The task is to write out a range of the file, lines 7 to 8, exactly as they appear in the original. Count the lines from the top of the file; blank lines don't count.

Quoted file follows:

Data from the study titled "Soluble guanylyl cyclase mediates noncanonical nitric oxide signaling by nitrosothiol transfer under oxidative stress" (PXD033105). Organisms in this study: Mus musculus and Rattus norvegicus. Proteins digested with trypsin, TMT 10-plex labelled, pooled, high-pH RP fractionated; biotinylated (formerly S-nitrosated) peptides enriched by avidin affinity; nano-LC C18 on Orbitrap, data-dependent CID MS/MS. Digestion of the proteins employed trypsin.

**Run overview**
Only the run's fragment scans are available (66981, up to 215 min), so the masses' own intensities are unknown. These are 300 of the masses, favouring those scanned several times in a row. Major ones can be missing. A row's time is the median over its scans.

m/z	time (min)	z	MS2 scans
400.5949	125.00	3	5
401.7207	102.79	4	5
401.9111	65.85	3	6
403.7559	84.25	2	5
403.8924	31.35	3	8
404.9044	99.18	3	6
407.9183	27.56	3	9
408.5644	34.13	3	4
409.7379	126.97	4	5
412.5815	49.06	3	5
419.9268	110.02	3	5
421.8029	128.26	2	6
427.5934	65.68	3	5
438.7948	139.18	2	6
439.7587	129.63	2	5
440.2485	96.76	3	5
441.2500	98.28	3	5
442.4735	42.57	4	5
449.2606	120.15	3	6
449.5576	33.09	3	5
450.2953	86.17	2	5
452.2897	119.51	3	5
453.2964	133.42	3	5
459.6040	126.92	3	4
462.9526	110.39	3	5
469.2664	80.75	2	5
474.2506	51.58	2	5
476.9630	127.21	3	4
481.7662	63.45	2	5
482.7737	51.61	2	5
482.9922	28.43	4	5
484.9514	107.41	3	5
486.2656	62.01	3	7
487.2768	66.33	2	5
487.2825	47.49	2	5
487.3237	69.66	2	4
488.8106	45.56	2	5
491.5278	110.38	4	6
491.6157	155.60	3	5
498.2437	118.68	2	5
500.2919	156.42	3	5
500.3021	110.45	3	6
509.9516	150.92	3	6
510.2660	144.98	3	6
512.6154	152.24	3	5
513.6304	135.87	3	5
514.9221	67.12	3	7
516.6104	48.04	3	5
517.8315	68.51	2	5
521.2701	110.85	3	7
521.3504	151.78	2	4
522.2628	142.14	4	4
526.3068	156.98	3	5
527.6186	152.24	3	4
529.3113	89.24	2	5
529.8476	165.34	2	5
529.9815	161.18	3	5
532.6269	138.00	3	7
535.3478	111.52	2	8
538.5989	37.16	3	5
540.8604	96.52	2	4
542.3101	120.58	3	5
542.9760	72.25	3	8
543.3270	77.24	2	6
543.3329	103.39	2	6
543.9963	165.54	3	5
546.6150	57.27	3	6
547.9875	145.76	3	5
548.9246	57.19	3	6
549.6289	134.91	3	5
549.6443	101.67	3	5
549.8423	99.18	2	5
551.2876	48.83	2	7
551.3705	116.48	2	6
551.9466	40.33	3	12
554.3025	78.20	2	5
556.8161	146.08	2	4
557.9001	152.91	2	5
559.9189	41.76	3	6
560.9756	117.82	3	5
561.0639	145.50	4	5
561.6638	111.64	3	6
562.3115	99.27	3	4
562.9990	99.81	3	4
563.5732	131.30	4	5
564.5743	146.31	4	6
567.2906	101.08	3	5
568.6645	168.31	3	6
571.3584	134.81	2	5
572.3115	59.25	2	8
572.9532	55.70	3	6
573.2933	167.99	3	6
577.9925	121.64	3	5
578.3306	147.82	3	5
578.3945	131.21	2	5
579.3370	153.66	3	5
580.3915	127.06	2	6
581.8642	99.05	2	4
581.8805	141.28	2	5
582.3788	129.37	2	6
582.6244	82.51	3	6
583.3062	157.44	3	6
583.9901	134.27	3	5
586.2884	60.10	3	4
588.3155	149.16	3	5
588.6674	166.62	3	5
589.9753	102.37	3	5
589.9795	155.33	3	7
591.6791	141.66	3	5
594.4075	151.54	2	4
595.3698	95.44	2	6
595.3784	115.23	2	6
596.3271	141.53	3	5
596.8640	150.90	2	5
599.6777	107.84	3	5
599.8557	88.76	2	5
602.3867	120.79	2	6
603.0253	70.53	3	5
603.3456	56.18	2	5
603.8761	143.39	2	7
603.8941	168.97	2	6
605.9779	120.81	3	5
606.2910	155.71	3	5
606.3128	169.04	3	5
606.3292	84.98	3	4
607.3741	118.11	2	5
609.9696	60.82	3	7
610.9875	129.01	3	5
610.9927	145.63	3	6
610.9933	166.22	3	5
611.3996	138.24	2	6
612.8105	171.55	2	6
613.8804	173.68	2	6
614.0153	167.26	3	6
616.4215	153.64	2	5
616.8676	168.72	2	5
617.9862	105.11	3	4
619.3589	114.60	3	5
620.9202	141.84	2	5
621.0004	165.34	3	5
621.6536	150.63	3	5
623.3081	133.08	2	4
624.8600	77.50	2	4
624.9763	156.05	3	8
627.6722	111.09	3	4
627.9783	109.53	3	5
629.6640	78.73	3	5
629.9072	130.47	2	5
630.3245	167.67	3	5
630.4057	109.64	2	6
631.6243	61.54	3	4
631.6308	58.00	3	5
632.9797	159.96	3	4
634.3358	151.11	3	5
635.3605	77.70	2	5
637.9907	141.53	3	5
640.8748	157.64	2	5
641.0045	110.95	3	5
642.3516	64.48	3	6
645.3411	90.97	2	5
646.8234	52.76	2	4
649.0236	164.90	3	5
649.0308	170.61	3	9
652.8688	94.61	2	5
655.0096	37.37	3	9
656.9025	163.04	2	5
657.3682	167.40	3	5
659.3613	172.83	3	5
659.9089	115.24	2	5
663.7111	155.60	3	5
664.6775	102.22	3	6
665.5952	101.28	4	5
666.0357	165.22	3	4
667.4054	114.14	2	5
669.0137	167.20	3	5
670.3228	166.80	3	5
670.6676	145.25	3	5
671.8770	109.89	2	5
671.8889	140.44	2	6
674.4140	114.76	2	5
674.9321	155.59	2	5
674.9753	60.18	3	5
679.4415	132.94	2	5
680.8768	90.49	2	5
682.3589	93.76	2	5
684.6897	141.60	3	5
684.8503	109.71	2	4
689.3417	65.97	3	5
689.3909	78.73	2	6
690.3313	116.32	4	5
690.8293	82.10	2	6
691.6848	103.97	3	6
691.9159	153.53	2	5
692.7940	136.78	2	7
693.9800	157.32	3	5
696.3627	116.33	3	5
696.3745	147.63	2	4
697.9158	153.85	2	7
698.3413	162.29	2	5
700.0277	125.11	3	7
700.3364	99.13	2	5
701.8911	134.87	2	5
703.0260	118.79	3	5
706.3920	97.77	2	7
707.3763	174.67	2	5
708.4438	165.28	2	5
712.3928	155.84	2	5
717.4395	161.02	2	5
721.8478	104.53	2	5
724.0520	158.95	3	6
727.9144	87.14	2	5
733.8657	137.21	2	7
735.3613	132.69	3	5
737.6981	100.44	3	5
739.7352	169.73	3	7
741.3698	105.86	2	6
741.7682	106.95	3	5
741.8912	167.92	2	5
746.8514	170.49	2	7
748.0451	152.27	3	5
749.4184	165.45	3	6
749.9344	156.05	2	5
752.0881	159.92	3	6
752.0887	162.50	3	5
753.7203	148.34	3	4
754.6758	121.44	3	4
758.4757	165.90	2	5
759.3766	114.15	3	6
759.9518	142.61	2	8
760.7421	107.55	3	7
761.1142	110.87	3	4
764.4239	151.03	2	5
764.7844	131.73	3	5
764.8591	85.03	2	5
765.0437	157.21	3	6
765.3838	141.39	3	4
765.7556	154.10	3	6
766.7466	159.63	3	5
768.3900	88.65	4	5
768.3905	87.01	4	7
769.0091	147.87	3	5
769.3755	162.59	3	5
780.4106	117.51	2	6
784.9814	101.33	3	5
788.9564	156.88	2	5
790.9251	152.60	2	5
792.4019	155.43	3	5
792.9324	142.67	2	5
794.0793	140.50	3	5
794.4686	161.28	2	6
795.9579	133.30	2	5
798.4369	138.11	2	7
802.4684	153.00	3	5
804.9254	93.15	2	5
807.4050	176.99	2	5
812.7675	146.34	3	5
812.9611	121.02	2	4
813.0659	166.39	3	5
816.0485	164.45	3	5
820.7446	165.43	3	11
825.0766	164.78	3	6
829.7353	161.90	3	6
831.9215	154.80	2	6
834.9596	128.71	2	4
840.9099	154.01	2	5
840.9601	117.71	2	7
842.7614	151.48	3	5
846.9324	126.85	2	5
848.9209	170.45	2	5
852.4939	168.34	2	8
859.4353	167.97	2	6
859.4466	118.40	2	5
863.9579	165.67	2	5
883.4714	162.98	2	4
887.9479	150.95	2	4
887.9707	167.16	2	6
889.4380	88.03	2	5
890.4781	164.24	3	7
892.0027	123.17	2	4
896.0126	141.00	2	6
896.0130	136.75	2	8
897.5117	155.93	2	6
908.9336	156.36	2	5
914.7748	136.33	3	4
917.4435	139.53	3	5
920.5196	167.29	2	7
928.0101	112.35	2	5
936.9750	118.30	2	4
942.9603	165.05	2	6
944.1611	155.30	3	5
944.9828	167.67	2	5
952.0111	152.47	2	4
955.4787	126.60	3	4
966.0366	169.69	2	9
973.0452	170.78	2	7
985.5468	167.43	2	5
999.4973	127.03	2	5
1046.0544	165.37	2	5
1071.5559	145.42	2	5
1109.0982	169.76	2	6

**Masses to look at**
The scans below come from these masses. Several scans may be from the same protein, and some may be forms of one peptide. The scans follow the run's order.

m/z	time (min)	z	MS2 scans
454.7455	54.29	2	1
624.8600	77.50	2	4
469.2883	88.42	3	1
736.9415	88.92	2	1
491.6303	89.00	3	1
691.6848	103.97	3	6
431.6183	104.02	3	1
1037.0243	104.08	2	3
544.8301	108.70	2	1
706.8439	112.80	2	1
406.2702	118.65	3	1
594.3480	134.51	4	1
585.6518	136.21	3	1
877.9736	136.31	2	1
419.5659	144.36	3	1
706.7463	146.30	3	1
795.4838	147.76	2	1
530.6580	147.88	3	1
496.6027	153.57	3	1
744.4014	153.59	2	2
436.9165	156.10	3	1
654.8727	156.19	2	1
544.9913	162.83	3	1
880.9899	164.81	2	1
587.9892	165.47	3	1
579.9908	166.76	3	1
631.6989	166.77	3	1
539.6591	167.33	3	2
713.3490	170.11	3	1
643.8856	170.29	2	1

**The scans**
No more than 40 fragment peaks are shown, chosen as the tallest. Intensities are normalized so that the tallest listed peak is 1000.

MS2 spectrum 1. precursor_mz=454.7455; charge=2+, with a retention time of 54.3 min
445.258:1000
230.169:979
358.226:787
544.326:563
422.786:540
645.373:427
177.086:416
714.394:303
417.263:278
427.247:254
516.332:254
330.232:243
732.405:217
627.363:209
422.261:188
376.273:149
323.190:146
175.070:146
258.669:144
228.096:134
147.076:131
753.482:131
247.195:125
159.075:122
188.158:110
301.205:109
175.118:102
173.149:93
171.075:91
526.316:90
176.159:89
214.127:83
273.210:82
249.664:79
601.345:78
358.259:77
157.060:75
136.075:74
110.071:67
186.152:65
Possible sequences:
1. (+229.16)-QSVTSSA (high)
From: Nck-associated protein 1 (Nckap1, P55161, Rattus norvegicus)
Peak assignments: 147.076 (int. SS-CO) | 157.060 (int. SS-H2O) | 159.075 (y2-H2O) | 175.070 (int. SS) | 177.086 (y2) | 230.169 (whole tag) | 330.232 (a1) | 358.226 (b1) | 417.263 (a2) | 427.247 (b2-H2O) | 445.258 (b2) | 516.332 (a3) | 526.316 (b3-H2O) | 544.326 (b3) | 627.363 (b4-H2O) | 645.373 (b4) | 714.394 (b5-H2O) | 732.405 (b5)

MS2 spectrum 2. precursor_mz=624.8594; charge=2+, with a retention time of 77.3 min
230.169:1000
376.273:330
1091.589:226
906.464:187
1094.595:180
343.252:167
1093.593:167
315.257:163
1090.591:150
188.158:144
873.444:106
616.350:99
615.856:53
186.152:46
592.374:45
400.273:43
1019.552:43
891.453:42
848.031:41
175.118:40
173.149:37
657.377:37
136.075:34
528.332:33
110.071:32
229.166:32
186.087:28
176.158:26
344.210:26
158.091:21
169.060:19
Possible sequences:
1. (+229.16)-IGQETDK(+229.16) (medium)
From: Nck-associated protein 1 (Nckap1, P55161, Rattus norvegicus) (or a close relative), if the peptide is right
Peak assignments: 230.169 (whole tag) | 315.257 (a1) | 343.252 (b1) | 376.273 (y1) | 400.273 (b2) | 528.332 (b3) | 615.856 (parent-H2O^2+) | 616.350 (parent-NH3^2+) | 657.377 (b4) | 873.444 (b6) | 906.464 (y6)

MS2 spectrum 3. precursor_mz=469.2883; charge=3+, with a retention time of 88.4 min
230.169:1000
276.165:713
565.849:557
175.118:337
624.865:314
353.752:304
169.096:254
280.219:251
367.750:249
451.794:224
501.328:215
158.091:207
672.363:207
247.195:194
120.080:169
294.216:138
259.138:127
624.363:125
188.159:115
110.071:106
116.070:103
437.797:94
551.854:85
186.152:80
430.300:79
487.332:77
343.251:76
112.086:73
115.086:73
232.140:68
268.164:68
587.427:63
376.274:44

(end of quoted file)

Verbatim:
401.9111	65.85	3	6
403.7559	84.25	2	5